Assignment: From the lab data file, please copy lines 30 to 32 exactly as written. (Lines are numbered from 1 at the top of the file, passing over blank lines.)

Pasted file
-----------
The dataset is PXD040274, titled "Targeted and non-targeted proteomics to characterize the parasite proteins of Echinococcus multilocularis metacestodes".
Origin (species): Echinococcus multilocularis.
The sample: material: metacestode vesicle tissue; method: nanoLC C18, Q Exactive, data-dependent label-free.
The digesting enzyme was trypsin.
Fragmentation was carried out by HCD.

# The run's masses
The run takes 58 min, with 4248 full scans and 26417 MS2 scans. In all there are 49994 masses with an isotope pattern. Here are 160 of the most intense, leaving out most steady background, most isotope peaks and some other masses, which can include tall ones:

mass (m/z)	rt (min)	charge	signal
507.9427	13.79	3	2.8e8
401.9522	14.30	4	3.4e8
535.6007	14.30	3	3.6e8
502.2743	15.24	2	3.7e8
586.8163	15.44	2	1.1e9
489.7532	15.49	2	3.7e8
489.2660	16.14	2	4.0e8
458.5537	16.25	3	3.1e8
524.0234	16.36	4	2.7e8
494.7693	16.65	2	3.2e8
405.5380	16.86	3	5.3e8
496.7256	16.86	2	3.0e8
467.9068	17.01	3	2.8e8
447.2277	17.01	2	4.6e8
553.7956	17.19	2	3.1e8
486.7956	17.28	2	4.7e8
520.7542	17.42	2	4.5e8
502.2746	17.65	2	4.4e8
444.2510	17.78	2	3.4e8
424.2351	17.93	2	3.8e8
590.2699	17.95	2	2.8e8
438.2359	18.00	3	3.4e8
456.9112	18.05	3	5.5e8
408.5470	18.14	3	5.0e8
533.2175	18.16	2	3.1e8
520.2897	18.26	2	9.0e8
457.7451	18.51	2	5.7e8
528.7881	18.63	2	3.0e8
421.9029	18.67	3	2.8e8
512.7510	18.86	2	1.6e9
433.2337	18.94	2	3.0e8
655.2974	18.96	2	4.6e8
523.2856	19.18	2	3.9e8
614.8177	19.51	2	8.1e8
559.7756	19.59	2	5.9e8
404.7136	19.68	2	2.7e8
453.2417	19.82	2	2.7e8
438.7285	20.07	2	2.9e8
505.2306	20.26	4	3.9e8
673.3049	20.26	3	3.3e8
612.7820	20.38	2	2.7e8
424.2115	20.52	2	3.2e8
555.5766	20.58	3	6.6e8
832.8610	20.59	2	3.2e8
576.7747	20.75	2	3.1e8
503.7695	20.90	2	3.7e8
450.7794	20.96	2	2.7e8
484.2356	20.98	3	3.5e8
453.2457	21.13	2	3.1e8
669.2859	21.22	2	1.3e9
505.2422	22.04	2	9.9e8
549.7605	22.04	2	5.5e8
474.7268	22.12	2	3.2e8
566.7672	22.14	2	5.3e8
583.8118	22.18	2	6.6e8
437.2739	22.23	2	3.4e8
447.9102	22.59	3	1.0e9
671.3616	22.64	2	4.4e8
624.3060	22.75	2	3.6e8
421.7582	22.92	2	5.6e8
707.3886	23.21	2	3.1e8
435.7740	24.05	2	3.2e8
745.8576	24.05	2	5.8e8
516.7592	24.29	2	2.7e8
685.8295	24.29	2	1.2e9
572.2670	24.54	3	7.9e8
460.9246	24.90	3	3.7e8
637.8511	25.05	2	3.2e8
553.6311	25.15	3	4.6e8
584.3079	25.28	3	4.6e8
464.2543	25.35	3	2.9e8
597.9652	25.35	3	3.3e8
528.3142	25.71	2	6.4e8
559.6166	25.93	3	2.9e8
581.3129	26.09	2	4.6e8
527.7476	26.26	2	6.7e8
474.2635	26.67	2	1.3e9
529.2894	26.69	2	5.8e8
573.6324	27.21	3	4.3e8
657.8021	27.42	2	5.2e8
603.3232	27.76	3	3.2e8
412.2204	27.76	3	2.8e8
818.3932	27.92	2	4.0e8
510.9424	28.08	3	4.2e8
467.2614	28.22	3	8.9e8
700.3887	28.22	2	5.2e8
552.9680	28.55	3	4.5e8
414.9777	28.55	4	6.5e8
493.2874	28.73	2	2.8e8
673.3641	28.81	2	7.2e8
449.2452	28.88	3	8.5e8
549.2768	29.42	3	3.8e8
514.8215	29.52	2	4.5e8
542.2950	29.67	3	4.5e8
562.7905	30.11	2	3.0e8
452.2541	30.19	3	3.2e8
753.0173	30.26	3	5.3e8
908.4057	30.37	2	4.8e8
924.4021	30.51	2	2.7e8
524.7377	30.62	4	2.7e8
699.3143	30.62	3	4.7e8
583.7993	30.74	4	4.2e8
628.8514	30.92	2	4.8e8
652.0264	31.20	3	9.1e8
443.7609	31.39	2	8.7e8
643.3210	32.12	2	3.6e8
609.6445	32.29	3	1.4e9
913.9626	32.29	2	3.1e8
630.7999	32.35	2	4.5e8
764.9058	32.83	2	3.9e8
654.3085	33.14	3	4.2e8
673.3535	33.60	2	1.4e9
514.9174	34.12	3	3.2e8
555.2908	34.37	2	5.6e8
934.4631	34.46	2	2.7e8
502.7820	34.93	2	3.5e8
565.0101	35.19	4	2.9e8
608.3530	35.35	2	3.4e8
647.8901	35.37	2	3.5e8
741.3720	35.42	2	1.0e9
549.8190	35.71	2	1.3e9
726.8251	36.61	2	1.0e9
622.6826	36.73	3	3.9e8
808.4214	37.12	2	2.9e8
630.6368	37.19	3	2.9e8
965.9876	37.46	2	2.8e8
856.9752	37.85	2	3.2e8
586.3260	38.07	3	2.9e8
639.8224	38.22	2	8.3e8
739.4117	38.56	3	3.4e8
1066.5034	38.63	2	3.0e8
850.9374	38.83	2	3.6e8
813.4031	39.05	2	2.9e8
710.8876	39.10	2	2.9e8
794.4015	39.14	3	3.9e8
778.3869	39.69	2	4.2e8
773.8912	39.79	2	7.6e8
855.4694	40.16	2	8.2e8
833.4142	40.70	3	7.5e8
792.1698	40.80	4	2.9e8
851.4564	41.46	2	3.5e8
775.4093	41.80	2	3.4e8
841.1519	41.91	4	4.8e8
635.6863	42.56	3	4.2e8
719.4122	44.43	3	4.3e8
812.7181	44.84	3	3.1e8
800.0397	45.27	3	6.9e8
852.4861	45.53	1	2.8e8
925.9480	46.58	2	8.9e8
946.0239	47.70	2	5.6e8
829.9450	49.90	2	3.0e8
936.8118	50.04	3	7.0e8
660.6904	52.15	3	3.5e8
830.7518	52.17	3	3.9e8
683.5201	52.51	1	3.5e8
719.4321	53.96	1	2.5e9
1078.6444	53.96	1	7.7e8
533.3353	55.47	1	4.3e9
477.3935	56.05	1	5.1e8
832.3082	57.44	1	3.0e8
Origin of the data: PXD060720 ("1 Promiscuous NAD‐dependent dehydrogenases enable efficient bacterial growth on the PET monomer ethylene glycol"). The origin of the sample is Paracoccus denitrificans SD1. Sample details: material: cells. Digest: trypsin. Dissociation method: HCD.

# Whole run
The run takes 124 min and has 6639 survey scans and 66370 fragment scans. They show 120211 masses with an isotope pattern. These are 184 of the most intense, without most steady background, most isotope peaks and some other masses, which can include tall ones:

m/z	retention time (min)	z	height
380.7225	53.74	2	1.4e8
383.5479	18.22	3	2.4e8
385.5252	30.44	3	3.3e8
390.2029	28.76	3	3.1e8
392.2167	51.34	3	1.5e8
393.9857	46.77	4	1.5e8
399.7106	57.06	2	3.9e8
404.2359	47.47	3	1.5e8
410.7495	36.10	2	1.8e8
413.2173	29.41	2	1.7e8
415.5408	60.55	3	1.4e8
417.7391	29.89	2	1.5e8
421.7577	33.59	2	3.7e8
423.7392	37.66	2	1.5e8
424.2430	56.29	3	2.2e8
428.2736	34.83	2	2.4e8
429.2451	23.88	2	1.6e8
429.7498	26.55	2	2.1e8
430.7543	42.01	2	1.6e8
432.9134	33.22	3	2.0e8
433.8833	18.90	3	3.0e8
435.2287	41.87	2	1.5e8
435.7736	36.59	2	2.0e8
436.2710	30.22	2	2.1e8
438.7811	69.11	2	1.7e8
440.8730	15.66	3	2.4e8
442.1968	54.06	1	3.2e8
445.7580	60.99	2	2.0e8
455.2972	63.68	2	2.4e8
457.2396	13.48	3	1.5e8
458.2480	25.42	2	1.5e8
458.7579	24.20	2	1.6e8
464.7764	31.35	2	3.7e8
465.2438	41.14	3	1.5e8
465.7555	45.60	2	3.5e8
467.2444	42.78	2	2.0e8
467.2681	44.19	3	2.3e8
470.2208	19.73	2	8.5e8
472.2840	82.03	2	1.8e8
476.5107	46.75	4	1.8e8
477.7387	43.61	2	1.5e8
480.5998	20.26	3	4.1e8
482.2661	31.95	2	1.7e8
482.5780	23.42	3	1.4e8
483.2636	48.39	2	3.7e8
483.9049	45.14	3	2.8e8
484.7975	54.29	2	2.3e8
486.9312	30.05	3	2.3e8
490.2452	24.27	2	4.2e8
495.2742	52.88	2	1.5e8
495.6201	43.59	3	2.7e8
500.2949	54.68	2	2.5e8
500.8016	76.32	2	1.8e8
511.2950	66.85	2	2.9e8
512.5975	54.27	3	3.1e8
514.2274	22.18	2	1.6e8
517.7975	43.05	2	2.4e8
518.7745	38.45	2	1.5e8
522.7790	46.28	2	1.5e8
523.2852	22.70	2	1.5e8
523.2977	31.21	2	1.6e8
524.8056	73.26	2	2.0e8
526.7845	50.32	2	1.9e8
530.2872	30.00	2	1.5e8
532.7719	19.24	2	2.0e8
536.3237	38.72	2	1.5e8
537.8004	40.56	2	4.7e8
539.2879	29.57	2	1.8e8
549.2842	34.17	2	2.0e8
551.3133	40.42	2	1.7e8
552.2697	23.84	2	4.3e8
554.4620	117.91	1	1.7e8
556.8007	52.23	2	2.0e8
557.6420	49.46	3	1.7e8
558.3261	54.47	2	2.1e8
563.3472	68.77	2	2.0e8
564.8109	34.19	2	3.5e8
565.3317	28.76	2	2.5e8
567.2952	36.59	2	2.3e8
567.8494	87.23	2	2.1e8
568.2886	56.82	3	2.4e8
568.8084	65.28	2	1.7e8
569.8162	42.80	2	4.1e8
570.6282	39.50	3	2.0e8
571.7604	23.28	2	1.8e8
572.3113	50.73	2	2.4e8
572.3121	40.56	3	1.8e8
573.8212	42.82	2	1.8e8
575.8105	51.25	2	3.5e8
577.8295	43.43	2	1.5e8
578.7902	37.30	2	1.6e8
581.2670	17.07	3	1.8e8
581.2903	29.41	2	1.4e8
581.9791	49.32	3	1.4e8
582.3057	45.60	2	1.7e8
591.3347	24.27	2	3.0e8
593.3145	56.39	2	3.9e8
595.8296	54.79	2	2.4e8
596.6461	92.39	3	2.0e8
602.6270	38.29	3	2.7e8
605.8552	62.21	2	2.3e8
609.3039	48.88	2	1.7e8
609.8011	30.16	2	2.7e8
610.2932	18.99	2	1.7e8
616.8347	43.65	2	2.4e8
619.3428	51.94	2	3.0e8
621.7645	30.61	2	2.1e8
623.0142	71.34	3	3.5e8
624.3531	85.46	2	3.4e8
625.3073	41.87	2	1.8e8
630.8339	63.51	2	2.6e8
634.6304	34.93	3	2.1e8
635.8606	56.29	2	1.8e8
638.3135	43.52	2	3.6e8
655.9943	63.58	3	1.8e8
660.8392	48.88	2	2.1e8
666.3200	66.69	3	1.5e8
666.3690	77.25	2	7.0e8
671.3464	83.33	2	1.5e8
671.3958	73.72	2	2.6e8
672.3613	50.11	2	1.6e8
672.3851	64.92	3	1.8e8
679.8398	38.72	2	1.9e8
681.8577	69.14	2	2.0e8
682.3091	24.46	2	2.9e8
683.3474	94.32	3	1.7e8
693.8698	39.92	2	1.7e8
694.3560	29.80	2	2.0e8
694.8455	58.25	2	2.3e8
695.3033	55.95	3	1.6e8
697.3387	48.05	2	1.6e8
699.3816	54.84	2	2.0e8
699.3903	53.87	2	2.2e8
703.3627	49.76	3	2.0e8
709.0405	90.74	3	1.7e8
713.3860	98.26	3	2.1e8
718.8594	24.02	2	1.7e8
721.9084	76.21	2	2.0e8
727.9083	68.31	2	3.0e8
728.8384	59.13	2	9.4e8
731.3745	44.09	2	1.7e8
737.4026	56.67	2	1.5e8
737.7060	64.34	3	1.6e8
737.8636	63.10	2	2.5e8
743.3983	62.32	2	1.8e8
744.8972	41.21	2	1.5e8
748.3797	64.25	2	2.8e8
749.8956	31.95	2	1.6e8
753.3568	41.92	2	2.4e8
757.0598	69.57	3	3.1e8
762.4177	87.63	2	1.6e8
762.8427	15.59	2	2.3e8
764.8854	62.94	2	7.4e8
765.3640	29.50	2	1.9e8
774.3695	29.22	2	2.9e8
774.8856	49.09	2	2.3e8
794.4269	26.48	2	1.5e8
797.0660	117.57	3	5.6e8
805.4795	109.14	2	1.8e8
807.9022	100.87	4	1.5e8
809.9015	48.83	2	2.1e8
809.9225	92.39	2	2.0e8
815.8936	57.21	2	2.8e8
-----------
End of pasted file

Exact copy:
438.2359	18.00	3	3.4e8
456.9112	18.05	3	5.5e8
408.5470	18.14	3	5.0e8